Mark made the point that Open Source and Open Standards underpin a more fundamental change in IT, away from big IT projects towards IT that is agile, modular and responsive to user needs.

Ian Levy of CESG dispelled some myths around security and Open Source (“If anyone in UK government says CESG has banned open source send their name to me and I’ll have them killed”) and made the case for a common sense approach to security, whether the software or service is open source or closed source.

Mark Taylor from Sirius has long been an advocate for open source in the public sector, and it was good to be at a point where the message has been heeded! He began with a nice Schopenhauer quote:

All truth passes through three stages. First, it is ridiculed. Second, it is violently opposed. Third, it is accepted as being self-evident.

In the talk he provided lots of practical advice for public sector organisations on putting Open Source into practice, which include calling on those writing tenders to focus on user needs instead of naming technology solutions. Mark also gave a workshop later in the day where he continued this theme, expanding on how public sector organisations and companies had made transitions to open source. Its not very easy to summarise here in a post, but I found the information very practical and useful; for example, when transitioning IT, to start with the systems furthest away from users, such as backend services and infrastructure, to avoid sparking the usual neophobia when you change technologies for users.

Inderjit Singh gave an overview of the NHS standards-based approach to IT, with some nice background on which approaches had been tried and where the current strategy is going. The current approach has been to use a programme of change projects involving SMEs that have engaged 40 new suppliers, and which is accelerating the take up of the standards.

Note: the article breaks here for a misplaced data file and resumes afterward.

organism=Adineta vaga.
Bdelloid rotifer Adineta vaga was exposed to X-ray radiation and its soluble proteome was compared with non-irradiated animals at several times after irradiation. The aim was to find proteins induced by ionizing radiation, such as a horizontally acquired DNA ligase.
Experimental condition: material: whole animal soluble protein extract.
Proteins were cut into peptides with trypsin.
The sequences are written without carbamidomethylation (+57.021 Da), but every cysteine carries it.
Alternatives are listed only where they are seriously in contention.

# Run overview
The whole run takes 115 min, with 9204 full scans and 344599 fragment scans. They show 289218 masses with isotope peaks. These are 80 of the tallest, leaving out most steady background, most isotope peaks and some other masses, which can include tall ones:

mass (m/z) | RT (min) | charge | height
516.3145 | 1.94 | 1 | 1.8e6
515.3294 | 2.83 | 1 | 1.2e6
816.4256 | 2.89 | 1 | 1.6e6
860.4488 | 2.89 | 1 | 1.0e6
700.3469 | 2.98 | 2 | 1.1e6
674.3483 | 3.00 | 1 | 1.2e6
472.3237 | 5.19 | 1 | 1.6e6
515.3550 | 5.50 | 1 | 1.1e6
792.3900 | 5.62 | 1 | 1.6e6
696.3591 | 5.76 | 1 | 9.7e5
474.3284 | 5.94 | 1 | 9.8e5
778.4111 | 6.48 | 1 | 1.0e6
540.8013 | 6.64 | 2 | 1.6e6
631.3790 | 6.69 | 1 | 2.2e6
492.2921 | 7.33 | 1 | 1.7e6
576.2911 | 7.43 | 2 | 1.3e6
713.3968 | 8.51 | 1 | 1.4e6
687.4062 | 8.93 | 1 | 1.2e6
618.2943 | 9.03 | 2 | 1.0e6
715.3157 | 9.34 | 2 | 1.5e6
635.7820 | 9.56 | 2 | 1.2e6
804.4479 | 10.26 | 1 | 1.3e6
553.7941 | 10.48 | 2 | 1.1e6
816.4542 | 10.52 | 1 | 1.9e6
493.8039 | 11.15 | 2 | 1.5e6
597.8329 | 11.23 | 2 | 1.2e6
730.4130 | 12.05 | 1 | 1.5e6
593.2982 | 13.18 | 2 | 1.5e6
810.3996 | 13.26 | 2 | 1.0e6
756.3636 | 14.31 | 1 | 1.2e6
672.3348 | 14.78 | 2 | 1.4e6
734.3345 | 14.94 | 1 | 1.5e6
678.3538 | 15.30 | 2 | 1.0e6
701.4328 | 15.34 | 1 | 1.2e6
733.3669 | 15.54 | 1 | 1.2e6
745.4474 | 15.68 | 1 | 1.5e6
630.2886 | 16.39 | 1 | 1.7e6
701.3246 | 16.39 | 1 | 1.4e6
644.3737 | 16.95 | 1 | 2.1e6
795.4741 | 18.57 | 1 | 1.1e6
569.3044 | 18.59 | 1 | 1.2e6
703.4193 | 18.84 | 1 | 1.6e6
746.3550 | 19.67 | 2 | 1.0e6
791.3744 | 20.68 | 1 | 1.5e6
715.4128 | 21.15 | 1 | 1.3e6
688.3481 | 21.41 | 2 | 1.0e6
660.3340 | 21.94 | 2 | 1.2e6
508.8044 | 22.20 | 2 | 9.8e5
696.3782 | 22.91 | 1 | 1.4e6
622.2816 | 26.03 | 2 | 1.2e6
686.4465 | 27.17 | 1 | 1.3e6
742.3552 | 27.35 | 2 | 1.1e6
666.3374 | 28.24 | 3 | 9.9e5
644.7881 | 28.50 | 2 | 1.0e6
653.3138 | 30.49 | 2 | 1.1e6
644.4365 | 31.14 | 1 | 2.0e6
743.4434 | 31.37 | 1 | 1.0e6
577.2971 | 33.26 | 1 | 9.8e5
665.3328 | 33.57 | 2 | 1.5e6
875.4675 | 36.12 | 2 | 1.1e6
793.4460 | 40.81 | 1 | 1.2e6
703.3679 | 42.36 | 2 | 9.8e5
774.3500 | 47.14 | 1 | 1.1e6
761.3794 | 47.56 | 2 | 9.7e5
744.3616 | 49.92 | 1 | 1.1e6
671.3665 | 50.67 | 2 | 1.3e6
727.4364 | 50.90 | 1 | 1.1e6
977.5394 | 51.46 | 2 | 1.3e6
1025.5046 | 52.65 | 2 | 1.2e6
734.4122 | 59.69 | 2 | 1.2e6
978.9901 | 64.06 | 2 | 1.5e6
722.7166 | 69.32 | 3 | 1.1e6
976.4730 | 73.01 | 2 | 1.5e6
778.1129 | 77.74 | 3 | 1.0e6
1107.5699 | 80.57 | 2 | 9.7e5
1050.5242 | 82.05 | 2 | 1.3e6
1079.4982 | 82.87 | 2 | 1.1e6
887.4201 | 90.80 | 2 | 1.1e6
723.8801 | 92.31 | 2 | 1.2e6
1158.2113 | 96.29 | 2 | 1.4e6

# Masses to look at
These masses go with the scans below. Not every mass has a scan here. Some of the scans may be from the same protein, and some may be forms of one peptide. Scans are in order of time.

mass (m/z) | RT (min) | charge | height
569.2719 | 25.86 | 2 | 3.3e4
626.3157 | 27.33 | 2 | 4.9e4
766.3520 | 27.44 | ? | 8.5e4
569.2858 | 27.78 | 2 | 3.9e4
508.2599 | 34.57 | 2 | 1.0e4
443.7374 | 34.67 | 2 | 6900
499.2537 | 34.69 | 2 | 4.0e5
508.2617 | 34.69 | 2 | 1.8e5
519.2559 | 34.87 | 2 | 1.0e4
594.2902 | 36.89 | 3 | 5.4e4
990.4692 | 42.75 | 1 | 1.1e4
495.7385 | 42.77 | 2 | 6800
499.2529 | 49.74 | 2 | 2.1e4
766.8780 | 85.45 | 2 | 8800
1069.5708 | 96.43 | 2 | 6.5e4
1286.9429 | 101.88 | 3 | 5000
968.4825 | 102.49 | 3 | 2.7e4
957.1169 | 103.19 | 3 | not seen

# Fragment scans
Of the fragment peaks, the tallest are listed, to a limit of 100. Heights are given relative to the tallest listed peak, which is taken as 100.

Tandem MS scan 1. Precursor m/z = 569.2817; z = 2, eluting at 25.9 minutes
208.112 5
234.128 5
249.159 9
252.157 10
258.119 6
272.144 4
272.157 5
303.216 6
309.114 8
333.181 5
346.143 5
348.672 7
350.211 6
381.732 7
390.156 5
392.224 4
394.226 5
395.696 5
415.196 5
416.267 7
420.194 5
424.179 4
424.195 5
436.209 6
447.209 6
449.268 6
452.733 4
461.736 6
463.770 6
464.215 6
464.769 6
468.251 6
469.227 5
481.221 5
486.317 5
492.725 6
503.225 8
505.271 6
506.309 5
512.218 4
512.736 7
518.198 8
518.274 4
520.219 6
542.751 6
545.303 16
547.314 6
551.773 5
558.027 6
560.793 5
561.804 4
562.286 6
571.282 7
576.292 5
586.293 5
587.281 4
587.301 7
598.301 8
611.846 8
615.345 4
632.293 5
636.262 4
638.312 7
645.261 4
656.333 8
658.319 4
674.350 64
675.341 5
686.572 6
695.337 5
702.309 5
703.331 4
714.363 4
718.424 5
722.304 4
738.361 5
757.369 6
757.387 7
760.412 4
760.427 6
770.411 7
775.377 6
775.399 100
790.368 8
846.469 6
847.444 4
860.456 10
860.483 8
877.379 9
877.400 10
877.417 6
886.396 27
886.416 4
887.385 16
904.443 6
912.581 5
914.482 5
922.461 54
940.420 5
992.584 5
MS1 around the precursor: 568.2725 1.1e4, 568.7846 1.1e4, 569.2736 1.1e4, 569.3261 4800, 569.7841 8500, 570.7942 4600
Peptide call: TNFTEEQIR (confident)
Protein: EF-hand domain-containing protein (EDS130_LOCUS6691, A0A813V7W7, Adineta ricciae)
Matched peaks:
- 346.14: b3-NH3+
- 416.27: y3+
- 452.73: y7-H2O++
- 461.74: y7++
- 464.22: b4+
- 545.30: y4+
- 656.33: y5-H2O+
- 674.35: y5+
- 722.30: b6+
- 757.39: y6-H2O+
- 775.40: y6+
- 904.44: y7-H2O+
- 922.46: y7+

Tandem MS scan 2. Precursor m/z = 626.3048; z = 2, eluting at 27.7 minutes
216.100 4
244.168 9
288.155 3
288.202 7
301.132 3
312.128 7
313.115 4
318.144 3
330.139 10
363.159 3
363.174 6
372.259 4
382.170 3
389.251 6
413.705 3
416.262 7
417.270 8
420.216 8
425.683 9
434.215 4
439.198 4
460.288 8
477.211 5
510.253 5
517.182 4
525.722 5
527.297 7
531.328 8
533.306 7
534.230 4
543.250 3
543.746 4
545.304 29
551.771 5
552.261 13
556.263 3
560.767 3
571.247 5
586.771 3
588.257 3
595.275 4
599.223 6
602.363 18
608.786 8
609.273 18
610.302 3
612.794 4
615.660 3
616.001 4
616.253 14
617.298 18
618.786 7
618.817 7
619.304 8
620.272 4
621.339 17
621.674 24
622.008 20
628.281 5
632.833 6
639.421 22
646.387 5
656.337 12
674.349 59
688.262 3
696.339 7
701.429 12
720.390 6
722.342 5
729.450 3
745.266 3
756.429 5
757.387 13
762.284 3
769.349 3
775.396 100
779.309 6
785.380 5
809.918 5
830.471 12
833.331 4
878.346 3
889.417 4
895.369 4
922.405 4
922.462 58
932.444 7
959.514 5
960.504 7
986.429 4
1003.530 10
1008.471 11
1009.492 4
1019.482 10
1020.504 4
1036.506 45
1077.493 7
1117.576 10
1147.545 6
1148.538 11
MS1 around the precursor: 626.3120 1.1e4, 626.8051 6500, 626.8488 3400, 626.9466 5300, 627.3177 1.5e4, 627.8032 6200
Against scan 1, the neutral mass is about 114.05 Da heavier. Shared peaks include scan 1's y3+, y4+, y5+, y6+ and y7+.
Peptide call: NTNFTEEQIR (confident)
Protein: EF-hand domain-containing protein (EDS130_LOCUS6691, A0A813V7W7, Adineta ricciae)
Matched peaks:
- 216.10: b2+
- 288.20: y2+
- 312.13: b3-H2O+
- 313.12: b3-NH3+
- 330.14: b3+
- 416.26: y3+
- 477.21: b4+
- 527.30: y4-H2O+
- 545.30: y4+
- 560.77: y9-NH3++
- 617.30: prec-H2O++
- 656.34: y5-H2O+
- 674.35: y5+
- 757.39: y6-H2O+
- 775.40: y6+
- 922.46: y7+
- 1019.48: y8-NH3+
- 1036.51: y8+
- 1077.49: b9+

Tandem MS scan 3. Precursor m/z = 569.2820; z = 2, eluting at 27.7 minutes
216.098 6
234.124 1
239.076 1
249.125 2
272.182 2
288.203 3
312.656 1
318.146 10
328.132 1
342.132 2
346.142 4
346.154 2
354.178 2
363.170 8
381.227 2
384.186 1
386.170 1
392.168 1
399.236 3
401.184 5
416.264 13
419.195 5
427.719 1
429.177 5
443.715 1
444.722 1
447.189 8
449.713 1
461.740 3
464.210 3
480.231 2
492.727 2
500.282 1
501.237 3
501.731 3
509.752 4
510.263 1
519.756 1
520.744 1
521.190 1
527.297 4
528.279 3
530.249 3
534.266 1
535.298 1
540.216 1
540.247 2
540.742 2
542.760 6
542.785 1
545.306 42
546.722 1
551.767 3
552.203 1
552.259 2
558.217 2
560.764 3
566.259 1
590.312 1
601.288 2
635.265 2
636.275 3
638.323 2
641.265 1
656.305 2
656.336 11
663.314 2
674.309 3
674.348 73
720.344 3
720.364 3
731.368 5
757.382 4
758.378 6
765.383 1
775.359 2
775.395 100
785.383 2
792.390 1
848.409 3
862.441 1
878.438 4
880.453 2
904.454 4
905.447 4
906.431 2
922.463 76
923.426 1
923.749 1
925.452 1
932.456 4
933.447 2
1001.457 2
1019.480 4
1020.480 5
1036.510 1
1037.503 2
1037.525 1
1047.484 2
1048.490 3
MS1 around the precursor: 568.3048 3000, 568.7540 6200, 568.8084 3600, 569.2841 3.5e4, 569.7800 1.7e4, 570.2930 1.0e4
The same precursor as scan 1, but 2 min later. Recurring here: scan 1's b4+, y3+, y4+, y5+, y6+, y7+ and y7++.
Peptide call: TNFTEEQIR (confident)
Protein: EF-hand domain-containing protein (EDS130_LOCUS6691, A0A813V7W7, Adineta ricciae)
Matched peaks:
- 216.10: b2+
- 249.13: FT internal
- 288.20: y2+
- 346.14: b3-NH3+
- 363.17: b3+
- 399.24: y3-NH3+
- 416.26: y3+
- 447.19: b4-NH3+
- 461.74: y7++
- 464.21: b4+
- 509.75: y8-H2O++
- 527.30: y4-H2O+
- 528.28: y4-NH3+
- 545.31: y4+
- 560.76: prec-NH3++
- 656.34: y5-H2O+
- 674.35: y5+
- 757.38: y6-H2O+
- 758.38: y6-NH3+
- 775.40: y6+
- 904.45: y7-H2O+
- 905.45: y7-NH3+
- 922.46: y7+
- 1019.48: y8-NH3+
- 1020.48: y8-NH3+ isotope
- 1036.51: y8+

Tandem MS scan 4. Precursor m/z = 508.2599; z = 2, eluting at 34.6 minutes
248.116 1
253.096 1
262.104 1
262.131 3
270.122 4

Singh asserted that standards and fundamental for enabling an open architecture, and that open source and open standards go hand in hand in delivering value for users.

After some workshop sessions, we had Alasdair Mangham from the London borough of Camden giving us a look into how they’ve been building services using open source software in collaboration with SMEs. This involved a major shift in contracting – rather than write an huge set of requirements in a tender document, they disaggregated the project and bought in specialist capabilities (in usability, service design, SOA etc) as needed in smaller chunks of time using an agile process.

Graham Mellin gave an overview of the Met Office’s new space weather system built using open standards and using open source software; for their own specialist systems they decided to go down the route of making it Open Source rather than the private partner sharing route as result of an exploitation planning process.

I met with a lot of people at the event, from suppliers, local government, NHS and national government departments, and it was good to get a sense of how the public sector is moving – whatever the pace in individual areas – towards this vision of more affordable, sustainable and user focussed IT, and better utilising the capabilities of UK SMEs and startups.

We pointed out recently in our post in the Guardian, Higher Education in particular is in a strong position in this area as a result of past investments in Open Source and Open Standards, and we now need to think about how we take that forwards.

As Mark Taylor pointed out in his talk, the public sector accounts for over half of IT spend in the UK – and we can choose to either unite and use that market power to shape the future, or be divided up and conquered.

Open Source meets Open Standards

OSS Watch Briefing Paper: Open Standards and Open Source

Open source software and open standards are two of the key interventions in technology policy, whether that policy is made by governments, public sector organisations, or companies.

Open standards can ensure interoperability and assist portability, allowing the switching of solutions and avoiding vendor lock-in. Standards can also help to create new markets, and can also encourage innovation within markets by imposing useful constraints.